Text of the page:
This spoiler-free review is for Seraphina, by Rachel Hartman. I first heard of this book from its sparkling starred review by Kirkus (called the best of 2012), as well as its listing among the Top Debuts of 2012 on the Publisher’s Weekly website. (Note: I glanced at both websites in passing– I’m not so much of a publishing nerd that I follow all the news. Nevertheless, both are reliable sources for good books.) In all the reviews I read, Seraphina was described as being an original YA fantasy about dragons– how could I resist? A few more favorable reviews from trusted sources followed, prompting me to pick up the book as soon as I saw it on the shelves. Here is the usual summary:
Four decades of peace have done little to ease the mistrust between humans and dragons in the kingdom of Goredd. Folding themselves into human shape, dragons attend court as ambassadors, and lend their rational, mathematical minds to universities as scholars and teachers. As the treaty’s anniversary draws near, however, tensions are high.
Seraphina Dombegh has reason to fear both sides. An unusually gifted musician, she joins the court just as a member of the royal family is murdered—in suspiciously draconian fashion. Seraphina is drawn into the investigation, partnering with the captain of the Queen’s Guard, the dangerously perceptive Prince Lucian Kiggs. While they begin to uncover hints of a sinister plot to destroy the peace, Seraphina struggles to protect her own secret, the secret behind her musical gift, one so terrible that its discovery could mean her very life.
Seraphina is a novel to be savored, and not to be devoured. I don’t know if I could have rushed through that book if I wanted to. The book was like a slow dance– a pavano, perhaps– intricate and emotional, but deliberate. The pacing seems lacking at the beginning, but it picks up as it nears the end, like a snowball. A snowball that some readers claim takes too much time to get rolling. I see what they mean, but I don’t think the book was any worse for it.
Indeed, it was well done. Well-written, with good characters and conflicts, the first-person storytelling was especially good for the level of emotion. It’s ironic that a story about so many emotionless characters and actions would be so full of feeling, but that may have been the author’s goal.
The story was secretive, reminiscent of a pretty bad book I once read called Eon, in which a girl masquerades as a boy in order to conquer her country’s inherent sexism. In this version, it was masquerading as a human in order to conquer racism. There are always a few close calls with over inquisitive minds in such books, the main character always falls into an impossible relationship, and, when the truth eventually comes out, none of the characters accept it for a good long while. When they do, the impossible relationship is impossible again. That, of course, leaves room for romance in the sequel. It’s all rather formulaic, but it’s always fun to watch the character’s closely guarded secrets become revealed one by one. Especially in first person, the emotions are quite real and quite interesting.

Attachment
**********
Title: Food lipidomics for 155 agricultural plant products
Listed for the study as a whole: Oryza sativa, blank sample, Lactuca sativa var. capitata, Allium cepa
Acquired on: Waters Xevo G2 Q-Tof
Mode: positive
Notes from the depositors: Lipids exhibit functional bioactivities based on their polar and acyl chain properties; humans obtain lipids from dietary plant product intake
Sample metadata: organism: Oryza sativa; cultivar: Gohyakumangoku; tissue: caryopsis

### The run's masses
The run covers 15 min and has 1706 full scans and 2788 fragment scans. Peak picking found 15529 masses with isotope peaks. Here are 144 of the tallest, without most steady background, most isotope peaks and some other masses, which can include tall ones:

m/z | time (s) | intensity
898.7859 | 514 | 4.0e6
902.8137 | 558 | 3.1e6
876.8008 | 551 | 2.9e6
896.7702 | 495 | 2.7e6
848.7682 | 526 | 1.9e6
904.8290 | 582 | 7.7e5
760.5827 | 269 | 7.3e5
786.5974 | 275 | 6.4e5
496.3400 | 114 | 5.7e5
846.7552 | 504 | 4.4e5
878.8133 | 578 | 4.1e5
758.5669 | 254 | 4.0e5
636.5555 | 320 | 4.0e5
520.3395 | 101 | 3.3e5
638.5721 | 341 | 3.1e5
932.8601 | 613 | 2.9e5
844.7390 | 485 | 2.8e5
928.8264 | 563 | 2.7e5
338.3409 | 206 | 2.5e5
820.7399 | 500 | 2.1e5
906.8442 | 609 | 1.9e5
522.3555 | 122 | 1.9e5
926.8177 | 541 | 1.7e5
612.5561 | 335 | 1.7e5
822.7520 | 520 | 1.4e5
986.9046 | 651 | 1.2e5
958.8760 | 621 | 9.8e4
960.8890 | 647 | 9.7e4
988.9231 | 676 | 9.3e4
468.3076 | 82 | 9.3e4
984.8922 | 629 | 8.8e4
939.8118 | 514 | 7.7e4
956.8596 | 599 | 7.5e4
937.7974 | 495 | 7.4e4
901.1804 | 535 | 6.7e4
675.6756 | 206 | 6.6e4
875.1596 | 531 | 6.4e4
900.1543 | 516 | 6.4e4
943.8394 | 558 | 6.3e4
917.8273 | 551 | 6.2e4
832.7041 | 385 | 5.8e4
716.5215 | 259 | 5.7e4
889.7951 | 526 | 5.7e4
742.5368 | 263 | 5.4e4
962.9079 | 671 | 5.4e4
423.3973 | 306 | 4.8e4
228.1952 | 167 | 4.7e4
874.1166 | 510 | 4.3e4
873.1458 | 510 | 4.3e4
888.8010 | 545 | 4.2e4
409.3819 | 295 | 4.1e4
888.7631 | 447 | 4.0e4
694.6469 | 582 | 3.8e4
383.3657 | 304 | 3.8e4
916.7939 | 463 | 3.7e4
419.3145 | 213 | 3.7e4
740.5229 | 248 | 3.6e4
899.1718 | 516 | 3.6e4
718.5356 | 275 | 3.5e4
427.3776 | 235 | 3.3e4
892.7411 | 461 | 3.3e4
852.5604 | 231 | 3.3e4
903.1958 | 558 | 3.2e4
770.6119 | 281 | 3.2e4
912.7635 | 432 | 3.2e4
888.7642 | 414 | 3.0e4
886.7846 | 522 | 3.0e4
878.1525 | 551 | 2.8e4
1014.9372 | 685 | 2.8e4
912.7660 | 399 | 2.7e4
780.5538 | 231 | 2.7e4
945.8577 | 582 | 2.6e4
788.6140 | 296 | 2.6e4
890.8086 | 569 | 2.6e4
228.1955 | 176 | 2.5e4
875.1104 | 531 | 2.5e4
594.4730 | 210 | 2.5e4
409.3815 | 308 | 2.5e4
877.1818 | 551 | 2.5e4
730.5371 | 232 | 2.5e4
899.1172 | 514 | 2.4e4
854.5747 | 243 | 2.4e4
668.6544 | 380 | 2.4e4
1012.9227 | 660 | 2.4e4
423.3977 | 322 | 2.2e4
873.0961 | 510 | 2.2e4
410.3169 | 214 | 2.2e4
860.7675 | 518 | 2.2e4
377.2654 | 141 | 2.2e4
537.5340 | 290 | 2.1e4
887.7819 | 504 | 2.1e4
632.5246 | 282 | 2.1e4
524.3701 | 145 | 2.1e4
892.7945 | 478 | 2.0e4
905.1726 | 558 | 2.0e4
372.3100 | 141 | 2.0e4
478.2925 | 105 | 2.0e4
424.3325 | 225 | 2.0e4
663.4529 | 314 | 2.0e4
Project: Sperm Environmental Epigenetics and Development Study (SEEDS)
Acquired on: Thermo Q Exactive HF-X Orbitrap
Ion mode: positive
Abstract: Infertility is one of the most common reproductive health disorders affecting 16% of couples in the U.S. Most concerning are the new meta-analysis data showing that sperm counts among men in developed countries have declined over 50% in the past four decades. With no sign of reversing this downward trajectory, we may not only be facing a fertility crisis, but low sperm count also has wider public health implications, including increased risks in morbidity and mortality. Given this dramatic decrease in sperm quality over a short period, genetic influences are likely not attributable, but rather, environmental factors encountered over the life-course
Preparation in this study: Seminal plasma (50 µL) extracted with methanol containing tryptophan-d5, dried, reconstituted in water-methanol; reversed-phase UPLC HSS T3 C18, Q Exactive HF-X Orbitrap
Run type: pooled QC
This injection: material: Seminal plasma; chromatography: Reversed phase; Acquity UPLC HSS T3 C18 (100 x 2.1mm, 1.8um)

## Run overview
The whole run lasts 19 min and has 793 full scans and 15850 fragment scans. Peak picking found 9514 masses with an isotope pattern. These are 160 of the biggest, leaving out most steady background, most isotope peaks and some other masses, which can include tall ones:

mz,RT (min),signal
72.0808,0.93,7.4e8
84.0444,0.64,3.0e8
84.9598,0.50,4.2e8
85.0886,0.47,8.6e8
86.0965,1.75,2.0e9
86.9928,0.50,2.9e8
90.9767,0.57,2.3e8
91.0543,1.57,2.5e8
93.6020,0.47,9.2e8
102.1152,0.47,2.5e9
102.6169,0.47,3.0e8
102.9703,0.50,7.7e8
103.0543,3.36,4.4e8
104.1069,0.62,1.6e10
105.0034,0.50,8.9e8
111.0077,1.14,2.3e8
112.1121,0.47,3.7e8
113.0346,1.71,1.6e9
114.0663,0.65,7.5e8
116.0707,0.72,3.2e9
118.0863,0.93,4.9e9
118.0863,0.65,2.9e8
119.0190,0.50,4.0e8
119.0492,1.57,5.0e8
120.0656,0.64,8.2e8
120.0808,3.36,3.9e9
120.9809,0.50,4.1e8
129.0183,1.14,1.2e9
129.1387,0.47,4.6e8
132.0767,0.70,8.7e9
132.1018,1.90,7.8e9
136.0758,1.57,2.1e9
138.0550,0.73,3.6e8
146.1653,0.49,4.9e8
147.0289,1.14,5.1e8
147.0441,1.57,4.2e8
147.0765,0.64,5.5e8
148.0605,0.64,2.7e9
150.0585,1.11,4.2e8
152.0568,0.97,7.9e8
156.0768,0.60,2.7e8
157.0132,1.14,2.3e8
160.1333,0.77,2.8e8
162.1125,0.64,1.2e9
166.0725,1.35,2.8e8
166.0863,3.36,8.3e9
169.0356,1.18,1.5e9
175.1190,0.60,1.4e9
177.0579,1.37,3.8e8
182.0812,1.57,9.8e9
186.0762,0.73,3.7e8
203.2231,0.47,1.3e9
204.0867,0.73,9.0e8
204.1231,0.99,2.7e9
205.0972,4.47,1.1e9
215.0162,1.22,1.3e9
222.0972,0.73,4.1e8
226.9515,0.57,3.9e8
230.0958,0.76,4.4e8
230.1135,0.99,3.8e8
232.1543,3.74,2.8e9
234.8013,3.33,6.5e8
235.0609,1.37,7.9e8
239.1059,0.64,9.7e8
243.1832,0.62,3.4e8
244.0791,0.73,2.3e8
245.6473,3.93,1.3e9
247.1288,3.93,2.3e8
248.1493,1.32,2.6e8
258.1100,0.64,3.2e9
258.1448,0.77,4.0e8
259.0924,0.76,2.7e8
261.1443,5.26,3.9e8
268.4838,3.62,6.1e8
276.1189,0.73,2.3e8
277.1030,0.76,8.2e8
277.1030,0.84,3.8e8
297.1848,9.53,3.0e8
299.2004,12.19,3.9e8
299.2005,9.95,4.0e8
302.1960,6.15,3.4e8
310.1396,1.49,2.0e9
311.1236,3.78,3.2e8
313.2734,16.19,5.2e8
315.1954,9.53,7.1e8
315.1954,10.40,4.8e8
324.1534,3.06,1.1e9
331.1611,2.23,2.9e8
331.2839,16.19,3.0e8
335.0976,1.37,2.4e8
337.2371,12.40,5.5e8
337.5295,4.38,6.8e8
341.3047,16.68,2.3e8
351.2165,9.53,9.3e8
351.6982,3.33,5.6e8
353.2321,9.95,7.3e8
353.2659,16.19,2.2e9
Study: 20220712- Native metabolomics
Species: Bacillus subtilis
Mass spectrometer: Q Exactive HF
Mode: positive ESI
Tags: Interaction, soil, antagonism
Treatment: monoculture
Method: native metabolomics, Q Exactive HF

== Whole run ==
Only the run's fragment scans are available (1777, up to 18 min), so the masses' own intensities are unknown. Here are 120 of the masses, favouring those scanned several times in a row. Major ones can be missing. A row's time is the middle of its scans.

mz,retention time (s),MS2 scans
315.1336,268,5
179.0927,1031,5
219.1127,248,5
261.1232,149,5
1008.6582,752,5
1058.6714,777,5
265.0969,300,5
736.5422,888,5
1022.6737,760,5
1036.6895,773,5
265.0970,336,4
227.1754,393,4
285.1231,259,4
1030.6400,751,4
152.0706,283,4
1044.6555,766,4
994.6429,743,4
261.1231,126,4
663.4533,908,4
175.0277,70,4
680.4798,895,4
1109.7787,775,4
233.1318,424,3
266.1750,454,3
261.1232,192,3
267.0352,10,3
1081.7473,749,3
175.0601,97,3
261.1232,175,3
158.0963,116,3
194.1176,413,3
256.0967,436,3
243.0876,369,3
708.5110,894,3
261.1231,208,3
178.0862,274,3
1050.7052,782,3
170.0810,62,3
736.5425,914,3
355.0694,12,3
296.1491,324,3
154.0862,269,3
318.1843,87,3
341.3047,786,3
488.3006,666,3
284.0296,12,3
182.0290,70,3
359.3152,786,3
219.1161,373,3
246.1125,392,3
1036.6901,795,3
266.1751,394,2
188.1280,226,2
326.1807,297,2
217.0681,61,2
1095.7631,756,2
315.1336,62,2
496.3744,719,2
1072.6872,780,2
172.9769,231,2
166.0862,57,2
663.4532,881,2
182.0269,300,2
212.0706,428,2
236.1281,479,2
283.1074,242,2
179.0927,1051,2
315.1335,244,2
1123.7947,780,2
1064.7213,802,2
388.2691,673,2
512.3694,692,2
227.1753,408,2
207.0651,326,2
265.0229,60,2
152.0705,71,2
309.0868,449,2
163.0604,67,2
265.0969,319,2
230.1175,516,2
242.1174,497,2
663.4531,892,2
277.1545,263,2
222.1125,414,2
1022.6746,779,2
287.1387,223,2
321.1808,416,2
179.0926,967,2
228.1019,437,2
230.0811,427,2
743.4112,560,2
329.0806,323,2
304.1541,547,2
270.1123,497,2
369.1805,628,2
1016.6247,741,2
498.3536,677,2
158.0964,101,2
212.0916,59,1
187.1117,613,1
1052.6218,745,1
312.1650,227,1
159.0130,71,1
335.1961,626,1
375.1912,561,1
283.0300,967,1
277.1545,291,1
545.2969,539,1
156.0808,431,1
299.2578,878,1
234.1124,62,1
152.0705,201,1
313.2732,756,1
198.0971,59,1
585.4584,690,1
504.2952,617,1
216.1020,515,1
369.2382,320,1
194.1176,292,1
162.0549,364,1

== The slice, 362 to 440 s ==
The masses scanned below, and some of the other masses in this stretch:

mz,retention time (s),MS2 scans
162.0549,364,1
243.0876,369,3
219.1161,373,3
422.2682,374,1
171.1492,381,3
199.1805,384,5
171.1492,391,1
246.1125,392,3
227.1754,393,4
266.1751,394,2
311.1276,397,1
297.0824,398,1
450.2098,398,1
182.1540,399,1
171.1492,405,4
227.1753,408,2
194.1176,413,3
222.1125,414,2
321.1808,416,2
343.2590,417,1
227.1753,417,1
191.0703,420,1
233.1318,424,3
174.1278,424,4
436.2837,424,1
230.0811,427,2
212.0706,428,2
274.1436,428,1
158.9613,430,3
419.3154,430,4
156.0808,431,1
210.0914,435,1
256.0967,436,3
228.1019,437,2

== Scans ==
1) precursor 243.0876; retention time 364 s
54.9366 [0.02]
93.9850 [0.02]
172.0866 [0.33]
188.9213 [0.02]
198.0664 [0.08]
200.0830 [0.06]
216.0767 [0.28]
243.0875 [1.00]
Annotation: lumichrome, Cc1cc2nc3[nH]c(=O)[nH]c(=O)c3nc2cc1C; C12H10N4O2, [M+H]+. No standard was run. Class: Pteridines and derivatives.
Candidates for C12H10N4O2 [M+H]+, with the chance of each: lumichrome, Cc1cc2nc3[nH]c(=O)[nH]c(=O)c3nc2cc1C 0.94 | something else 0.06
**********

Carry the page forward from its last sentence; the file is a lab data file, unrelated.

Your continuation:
I enjoyed the fresh view of dragons. Though I have seen dragons that can turn human before, there was never such stress on preventing emotion and holding on to logical thought. I thought the draconic characters had remarkable depth in trying to analyze art and emotions without being sucked into the vacuum of living by impulses. In that respect, the dragons I knew were mixed with Vulcans and Observers. (The latter connection, I’m sure, will not be understood by many here.) But especially when the dragons mentioned being “emotionally compromised”, I thought of Spock.
The worldbuilding was over-explained in some places and under-explained in others. There were so many Saints, I couldn’t keep them all in my head. I didn’t try very hard, though– the important ones stuck, like St. Ogdo.
Mostly, the book centers on court intrigues– careless royalty, tactless ambassadors, and deeply buried plans for rebellion. I fell in love with this sort of thing in Dumas, but as with all court intrigues, there is a lot of romance going on behind the scenes. This is not a dragon-slaying story; it’s rather peaceful, in fact.
The point has been raised that one flaw is the book’s maturity. Though I agree that there were a few topics you couldn’t discuss at a birthday party, none of them were glaringly unnecessary. There was a slight overabundance of bad language in the book as well. It’s true that most of it could have been left out, but for the plot to actually work, most of those concepts had to be included. Indeed, for the purpose the book was trying to accomplish, all that stuff was necessary. The book addresses racism and fitting in with a hateful world, so the slightly mature topics brought up fit the theme of the book. None of those topics were more than lightly touched, however. One of the book’s charms is its ability to address difficult topics gracefully, and for that, I don’t begrudge its use of difficult topics in the least. But because of those topics, I wouldn’t suggest this book to anyone under fourteen, possibly sixteen. It’s a book for upper YA, not the middle grades.
I enjoyed the book. Though I can see where objections may lie, all of them are reasonably justified in my mind. I will watch for the sequel.